Businesses must invest in nature to keep the 1.5°C goal in reachMaría Mendiluce, CEO, We Mean Business Coalition
This article originally appeared on Context.
As attention turns from the climate summit COP27 to the biodiversity summit COP15, the outcomes of both will impact whether the 1.5°C limit on global temperature rise is achievable.
More than 250 business and civil society leaders have joined a call to reaffirm their own commitment to limit global temperature rise to 1.5°C and call on governments to implement 1.5°C-aligned action plans.
While the ambition to keep the 1.5°C limit alive did make it into the final COP27 outcome, governments largely failed to demonstrate they had a plan to implement the actions needed to get us there.
We left COP27 knowing our destination, but without leadership from governments to direct us on the journey.
As COP15 gets underway, scientists have already made clear that at the current level of warming – 1.2°C higher than pre-industrial levels – we are reaching dangerous tipping points in the Earth’s ecosystems much faster than expected.
Companies and government cannot just pay lip service to the 1.5°C target: they must take the action that aligns with their commitment not to surpass this limit.
And science couldn’t be clearer. We have an urgent and intractable problem with emissions from nature that needs more attention.
One third of the emissions going into the atmosphere come from the use of land and nature.
Scientists from Conservation International specify we need to get the sector to net zero by 2030 to maintain a credible pathway to limit temperature rise to 1.5°C. This makes nature and land-use the sector that requires the most rapid action to avert the most disastrous impacts of climate change.
While land must decarbonize a full 20 years earlier than other sectors, only 3% of international climate finance is now directed to the nature loss crisis.
Nearly $500 billion in annual public agricultural subsidies continue to sustain environmentally harmful practices that drive climate change. This must change.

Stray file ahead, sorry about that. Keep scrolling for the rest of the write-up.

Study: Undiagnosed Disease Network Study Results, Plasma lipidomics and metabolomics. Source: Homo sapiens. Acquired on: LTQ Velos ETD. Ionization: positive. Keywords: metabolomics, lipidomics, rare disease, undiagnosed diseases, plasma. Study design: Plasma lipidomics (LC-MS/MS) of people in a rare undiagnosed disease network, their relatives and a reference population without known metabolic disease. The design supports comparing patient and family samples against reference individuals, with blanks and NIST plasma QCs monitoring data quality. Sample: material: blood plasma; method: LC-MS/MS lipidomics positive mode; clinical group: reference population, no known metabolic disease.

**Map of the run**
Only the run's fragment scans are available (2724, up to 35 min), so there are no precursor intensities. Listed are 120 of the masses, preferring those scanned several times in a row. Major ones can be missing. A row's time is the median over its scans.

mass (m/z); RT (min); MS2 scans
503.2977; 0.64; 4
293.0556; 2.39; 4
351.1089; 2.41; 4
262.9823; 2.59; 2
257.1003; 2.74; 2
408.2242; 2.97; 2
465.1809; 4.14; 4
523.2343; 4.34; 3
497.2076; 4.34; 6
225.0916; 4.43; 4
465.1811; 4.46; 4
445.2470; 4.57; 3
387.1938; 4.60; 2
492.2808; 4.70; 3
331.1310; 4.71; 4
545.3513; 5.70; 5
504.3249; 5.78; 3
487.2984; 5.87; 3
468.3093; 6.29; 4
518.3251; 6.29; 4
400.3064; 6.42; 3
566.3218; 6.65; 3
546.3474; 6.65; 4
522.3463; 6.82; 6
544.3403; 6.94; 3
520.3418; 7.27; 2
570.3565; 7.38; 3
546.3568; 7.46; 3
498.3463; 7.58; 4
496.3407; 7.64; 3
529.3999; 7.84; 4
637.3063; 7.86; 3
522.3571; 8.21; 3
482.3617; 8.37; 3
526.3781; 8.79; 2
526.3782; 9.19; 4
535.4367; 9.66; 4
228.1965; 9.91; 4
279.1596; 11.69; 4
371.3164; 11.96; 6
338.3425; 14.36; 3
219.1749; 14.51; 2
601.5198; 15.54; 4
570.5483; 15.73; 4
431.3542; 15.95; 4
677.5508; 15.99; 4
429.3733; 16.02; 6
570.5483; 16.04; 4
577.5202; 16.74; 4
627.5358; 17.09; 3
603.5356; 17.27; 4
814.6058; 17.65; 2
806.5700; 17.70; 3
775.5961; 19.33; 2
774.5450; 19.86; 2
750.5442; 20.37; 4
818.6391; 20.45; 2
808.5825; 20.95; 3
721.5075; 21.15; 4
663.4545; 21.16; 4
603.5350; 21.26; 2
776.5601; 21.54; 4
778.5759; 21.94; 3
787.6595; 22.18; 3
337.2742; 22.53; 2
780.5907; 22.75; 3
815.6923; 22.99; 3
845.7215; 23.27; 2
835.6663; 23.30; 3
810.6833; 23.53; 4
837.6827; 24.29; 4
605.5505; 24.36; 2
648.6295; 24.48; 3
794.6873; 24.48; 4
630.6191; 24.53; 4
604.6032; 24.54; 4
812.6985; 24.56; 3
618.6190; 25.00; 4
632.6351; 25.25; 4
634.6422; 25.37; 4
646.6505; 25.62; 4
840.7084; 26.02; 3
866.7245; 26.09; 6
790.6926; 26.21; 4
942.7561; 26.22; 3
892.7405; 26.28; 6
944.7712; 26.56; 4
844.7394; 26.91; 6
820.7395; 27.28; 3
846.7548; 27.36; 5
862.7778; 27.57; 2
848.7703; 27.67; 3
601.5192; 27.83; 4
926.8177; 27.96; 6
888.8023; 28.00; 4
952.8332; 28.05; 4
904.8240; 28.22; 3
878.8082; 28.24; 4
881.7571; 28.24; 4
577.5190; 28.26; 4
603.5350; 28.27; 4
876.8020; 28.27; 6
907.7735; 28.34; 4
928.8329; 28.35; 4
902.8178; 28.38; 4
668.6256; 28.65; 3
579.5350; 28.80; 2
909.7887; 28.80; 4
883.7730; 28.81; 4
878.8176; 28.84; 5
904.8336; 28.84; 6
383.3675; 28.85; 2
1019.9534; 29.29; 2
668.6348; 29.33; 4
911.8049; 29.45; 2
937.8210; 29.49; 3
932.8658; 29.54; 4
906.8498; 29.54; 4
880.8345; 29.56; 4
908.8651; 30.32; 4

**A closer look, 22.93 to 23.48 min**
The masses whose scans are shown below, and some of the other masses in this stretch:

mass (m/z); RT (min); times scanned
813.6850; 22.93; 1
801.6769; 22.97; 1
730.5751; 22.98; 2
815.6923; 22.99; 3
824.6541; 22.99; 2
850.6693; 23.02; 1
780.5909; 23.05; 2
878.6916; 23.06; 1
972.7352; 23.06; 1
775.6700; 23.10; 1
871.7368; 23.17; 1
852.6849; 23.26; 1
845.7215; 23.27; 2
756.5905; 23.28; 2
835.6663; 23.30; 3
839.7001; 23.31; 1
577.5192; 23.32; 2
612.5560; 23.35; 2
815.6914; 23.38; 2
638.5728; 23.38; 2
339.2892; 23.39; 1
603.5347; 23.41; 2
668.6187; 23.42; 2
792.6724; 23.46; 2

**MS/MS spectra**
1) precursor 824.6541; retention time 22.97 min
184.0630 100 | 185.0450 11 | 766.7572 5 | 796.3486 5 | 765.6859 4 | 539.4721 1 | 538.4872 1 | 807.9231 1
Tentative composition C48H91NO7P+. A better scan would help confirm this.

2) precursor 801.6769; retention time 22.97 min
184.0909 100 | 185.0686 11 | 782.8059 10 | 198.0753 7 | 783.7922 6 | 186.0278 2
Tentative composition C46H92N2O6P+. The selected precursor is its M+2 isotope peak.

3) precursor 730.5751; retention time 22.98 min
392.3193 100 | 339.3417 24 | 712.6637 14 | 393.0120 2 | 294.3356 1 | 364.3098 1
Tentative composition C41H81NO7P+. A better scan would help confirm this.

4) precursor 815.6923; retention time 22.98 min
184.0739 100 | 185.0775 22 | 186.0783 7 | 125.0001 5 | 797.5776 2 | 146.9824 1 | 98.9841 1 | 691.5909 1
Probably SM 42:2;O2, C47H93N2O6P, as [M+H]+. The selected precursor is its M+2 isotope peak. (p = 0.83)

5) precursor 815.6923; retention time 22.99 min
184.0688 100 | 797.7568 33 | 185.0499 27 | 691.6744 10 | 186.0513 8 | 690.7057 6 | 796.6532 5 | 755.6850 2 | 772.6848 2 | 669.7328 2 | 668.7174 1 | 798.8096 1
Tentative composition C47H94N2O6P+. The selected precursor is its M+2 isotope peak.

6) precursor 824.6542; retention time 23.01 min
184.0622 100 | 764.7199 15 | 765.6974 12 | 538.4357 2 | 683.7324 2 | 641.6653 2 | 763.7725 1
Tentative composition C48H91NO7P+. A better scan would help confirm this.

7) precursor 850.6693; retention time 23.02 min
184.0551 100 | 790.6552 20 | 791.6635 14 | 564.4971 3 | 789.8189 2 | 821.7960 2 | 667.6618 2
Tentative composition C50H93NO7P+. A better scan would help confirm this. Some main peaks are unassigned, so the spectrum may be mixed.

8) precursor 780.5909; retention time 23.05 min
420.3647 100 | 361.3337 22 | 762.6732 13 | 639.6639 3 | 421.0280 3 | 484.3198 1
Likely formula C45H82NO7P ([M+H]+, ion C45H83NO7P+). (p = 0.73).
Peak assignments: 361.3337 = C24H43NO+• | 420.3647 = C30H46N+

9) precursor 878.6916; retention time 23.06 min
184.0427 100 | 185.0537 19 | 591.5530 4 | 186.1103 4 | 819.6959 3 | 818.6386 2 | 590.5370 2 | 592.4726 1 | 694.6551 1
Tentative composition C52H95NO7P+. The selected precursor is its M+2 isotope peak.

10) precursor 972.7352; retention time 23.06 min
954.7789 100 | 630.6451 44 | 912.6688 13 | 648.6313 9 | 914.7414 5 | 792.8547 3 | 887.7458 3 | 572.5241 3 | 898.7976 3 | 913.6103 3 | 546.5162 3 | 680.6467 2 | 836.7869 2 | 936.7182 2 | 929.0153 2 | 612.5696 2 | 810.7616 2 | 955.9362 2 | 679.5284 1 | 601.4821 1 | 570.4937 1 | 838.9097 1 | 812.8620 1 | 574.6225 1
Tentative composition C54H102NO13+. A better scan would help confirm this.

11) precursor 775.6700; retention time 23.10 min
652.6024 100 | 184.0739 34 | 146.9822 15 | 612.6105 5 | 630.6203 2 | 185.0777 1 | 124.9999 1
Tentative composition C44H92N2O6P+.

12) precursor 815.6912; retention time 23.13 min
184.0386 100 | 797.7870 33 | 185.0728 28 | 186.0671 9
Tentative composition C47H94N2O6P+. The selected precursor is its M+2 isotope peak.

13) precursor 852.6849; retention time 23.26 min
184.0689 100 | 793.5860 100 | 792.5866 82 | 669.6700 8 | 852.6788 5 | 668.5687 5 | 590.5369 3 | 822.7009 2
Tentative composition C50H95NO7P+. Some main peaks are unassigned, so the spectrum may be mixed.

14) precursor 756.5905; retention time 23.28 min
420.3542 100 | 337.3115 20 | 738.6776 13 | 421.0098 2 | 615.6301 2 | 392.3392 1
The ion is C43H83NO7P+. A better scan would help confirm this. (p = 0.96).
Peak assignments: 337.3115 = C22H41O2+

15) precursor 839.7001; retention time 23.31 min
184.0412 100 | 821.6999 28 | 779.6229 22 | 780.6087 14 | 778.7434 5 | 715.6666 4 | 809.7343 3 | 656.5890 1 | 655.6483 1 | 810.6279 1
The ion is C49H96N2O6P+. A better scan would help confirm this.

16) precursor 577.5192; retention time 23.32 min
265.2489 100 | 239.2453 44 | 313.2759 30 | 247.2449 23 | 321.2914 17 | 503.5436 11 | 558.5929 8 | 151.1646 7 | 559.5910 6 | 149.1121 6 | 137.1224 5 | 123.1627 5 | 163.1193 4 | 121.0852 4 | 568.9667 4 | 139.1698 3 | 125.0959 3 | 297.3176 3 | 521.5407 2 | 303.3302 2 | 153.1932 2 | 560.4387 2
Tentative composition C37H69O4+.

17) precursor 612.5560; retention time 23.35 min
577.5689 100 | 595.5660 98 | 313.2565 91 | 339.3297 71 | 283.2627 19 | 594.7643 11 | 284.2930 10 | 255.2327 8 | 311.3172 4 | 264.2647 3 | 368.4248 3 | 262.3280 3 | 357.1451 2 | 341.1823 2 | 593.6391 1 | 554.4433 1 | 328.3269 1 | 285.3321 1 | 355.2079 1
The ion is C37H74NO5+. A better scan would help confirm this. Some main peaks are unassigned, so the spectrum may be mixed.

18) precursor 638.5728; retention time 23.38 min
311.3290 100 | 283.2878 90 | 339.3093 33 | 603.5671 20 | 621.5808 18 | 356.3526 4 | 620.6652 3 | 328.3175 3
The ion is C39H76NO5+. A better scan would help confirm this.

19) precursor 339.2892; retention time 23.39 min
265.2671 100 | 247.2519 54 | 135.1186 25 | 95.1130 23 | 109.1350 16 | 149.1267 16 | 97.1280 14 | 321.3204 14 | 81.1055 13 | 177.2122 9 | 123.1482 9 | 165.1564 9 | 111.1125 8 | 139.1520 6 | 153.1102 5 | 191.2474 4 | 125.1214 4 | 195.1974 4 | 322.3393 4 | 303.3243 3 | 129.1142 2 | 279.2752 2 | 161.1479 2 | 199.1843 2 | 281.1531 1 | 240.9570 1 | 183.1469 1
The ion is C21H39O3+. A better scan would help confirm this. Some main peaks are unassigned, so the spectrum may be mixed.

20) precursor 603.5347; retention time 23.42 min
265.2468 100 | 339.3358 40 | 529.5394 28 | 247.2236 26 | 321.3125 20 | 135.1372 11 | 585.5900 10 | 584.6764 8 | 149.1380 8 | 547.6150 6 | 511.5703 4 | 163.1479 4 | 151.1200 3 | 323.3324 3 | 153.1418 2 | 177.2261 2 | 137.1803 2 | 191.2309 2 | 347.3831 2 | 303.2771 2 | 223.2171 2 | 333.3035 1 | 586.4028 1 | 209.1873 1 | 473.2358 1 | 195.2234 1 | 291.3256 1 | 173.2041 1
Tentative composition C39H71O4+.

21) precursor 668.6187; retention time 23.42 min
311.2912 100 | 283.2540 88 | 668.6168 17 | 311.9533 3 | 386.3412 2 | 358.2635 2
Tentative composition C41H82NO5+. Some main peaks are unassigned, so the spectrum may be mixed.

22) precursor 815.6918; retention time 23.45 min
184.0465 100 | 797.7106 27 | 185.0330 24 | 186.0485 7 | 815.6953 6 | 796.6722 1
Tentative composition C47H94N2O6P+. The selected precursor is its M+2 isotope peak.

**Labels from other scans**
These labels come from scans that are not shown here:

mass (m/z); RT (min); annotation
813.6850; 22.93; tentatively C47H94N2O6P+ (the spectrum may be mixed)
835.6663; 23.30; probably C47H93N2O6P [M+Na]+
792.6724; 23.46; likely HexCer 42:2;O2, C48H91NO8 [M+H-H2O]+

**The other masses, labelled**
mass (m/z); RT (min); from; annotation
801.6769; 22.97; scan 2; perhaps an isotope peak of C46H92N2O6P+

And if companies are serious about their commitment to the 1.5°C limit, they need to lead the way. A new guide for companies on how to invest in nature-based solutions outlines five principles on what they need to do to incorporate nature effectively into their climate transition action plans.
First, companies must cut emissions in their value chains using science-based targets.
Next, companies must prioritise cleaning up their own supply chains in terms of land-based emissions. This requires all companies to ensure the raw materials that they use aren’t contributing to deforestation and land degradation.
The production of palm oil, livestock, soybeans, rubber, pulp and paper, and cocoa are among the raw materials most at risk of causing greenhouse gas emissions. Companies must implement robust due diligence and traceability systems to ensure they are sourcing these commodities sustainably.
With food production making up roughly half of land-related emissions, the private sector has a critical role to the lead on the transformation of our food systems, supporting farmers as they transition to regenerative practices that deliver benefits to people, climate, and nature.
Companies like PepsiCo are taking the lead with their commitment to scale regenerative practices across 7 million hectares by 2030.
But this won’t be enough. The third principle is that if business truly wants to keep 1.5°C alive, they must rapidly scale up investments beyond their value chains to protect the vital natural carbon sinks that all corporate climate targets rely upon.
Tackling nature loss and land-use emissions within their own value chains alone simply won’t be enough to solve the interconnected crises of nature loss and climate change.
To demonstrate climate leadership, every year, companies need to simultaneously make investments in nature-based solutions, for example by buying high-quality carbon credits to compensate for 10-100% of the emissions they have not yet cut across their value chain.
Importantly these investments must come in addition to – not instead of – progress towards reducing their value chain emissions.
Even modest investments would have catalytic impacts: if the world’s 1,700 biggest emitters, as they worked to cut their emissions in line with science, compensated each year for just 10% of the emissions they have not yet cut through investments in nature, it would mitigate nearly 30 gigatons of emissions and mobilize up to $1 trillion in climate finance.
The fourth and fifth principles specify that for companies to take comprehensive action for nature, they should also advocate for strong nature policies – for example at COP15 – and be accountable for their actions on nature through clear and transparent reporting.
This is the type of corporate leadership that would keep hope for 1.5°C alive as we move through COP15, and toward next year’s COP28.
There were some encouraging signals from COP27 on nature. What business needs now is a strong global goal at COP15 and an unprecedented mobilization of resources and action to ensure nature is at the heart of the solution.